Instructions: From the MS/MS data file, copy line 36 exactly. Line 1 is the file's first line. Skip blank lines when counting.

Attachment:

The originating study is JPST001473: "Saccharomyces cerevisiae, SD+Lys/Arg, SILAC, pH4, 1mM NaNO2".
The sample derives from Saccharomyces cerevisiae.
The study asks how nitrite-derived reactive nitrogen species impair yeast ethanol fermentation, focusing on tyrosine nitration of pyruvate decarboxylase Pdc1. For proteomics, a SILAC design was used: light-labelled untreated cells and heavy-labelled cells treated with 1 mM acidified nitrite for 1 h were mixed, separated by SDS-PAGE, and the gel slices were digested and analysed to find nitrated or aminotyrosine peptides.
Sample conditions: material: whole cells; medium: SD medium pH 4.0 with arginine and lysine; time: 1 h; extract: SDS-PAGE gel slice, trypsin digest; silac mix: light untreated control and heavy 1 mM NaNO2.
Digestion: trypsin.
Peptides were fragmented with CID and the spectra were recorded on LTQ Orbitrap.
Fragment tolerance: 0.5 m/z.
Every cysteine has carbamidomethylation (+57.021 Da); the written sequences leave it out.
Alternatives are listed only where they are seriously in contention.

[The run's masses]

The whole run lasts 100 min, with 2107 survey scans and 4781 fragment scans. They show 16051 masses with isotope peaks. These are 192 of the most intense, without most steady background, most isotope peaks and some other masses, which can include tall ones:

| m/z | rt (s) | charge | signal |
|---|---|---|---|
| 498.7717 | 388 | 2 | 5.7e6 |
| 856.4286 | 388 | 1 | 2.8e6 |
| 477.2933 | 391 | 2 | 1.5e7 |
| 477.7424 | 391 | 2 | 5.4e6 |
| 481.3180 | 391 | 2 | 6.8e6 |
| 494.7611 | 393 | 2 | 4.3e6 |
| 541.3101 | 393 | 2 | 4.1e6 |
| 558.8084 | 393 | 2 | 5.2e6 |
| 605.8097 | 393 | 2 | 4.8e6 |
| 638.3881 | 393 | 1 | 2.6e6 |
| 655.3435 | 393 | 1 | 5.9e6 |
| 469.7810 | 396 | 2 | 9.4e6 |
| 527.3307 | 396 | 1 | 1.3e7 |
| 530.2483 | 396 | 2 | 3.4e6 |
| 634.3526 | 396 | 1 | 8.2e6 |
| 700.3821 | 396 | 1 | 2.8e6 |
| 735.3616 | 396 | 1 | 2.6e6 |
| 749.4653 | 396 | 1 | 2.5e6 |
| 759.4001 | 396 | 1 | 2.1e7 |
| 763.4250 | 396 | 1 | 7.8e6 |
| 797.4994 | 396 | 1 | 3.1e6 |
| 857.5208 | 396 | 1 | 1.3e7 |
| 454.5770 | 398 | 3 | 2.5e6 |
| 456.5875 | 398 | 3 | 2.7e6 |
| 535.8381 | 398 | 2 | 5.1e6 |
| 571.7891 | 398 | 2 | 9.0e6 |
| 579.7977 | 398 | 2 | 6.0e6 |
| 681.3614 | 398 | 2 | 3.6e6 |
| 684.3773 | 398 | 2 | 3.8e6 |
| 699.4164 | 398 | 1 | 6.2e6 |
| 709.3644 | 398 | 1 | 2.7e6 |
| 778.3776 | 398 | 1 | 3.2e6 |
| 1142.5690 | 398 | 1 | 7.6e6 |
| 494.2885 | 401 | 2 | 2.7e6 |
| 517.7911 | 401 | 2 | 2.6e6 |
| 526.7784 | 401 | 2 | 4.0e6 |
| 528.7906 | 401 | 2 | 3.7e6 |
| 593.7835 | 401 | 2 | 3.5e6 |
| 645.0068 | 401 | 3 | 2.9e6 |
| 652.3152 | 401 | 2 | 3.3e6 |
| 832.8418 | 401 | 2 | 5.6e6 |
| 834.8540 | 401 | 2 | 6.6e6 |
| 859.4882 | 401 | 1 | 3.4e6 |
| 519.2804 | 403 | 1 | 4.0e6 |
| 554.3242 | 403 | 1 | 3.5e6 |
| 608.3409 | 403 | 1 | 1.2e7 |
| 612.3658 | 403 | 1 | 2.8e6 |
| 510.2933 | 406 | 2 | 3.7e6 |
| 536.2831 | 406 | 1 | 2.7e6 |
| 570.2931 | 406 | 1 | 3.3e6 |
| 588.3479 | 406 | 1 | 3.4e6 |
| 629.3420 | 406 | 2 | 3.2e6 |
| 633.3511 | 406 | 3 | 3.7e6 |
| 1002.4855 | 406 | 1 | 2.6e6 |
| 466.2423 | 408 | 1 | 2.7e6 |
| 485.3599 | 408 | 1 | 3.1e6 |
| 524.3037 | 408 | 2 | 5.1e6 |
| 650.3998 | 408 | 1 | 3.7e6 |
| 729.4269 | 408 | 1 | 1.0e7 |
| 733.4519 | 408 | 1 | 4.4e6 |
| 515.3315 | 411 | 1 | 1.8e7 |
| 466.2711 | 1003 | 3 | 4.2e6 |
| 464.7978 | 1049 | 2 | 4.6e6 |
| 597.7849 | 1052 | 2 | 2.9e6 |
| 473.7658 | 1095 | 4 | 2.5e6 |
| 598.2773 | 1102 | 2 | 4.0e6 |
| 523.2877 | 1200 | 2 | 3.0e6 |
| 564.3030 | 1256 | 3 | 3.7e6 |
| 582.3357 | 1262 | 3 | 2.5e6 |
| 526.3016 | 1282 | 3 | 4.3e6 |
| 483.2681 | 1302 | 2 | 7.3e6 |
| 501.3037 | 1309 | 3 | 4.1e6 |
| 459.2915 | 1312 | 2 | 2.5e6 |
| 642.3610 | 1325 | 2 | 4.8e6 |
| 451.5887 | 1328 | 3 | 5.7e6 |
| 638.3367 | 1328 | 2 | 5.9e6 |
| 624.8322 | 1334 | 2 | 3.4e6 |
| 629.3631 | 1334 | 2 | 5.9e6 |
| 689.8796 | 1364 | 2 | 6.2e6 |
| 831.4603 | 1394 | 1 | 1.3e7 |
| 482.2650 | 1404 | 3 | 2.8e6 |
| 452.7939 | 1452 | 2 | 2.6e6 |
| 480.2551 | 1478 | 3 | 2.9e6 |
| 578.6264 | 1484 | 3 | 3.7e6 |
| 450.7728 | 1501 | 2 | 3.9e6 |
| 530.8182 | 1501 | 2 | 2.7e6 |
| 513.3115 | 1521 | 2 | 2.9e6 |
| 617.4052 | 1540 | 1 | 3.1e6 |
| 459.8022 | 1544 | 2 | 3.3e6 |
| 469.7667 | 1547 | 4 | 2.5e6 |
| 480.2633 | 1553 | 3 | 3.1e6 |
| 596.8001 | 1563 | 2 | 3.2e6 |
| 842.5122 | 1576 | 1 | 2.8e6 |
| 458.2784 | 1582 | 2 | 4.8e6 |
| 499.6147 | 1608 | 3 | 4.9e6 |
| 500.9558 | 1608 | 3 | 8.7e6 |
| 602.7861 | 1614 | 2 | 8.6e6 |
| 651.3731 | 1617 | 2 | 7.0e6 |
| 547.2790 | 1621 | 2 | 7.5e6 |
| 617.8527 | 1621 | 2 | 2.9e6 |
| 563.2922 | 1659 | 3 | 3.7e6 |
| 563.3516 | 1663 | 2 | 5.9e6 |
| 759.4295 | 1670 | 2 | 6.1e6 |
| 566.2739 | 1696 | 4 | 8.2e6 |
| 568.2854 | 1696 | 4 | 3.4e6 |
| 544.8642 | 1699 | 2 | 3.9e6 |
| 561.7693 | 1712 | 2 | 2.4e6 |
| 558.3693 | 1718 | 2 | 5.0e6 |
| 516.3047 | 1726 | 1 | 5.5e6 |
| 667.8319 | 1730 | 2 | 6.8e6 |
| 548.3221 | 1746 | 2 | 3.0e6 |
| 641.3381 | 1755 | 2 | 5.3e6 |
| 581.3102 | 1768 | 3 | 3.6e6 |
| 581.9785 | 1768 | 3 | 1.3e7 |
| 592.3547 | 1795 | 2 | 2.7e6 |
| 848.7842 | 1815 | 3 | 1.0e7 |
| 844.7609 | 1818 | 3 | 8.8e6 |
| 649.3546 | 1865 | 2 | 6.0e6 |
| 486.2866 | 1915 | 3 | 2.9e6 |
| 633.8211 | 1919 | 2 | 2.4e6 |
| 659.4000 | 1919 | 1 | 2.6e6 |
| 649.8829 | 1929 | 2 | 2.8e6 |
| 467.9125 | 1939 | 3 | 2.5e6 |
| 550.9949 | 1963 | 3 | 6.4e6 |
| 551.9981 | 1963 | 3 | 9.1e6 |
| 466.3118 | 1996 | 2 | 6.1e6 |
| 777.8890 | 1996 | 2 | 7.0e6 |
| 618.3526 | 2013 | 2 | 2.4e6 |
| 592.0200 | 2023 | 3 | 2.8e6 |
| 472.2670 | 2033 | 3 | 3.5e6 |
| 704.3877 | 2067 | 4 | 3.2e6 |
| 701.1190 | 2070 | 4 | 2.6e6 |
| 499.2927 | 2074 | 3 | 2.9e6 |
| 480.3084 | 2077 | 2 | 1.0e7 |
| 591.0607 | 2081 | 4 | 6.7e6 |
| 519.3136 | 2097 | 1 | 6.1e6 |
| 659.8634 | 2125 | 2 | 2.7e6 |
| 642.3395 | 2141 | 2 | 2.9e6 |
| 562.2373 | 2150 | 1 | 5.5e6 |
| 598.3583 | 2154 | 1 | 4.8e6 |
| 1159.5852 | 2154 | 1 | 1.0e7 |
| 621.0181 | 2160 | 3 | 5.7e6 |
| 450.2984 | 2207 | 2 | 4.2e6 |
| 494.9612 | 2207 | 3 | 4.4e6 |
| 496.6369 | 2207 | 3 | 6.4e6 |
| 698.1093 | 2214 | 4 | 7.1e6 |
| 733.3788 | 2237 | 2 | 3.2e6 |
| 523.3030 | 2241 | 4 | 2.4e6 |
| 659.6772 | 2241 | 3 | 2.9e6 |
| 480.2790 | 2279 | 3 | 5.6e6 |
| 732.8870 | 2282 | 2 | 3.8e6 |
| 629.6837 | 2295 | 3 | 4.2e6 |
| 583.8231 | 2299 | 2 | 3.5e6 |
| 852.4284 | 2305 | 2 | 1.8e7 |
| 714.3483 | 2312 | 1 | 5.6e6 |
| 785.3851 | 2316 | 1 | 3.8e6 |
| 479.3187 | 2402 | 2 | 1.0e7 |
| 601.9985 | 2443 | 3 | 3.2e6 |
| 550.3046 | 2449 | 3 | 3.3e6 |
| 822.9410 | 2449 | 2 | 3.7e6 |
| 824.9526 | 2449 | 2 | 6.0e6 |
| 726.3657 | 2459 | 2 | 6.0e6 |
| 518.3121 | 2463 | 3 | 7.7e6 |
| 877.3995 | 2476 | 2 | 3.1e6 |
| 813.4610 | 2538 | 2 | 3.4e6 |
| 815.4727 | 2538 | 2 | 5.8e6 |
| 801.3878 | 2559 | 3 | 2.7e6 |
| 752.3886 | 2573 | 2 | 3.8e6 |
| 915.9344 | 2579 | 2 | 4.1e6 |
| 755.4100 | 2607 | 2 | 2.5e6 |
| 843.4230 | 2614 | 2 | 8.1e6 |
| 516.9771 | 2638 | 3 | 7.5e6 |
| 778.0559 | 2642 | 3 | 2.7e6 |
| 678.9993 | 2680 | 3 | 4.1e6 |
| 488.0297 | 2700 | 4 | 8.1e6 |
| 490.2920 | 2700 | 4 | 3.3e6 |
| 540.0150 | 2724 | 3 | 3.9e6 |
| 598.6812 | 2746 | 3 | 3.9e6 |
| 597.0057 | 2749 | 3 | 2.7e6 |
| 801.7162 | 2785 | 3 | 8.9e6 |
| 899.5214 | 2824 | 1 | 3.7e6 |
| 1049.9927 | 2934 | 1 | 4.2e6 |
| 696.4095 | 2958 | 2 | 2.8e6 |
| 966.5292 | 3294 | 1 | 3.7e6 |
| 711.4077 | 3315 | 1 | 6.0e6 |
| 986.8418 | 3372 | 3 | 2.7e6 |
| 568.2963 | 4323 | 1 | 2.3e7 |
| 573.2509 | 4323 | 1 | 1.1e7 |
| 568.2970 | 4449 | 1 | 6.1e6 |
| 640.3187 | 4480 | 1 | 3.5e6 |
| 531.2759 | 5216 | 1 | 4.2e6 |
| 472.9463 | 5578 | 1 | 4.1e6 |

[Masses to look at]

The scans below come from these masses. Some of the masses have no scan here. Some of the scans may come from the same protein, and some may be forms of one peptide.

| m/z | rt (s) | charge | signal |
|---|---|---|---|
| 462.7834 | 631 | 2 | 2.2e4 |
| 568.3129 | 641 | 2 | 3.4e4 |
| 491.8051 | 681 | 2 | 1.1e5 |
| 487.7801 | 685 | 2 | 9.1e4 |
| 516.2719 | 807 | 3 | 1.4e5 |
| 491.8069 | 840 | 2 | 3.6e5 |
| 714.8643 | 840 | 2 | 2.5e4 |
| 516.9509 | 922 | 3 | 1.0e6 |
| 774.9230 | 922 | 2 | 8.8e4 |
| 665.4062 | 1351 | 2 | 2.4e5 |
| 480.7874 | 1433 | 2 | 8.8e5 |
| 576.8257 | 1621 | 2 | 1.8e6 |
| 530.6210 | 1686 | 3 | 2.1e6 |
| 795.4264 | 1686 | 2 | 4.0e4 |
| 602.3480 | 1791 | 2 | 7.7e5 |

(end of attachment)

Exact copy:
| 454.5770 | 398 | 3 | 2.5e6 |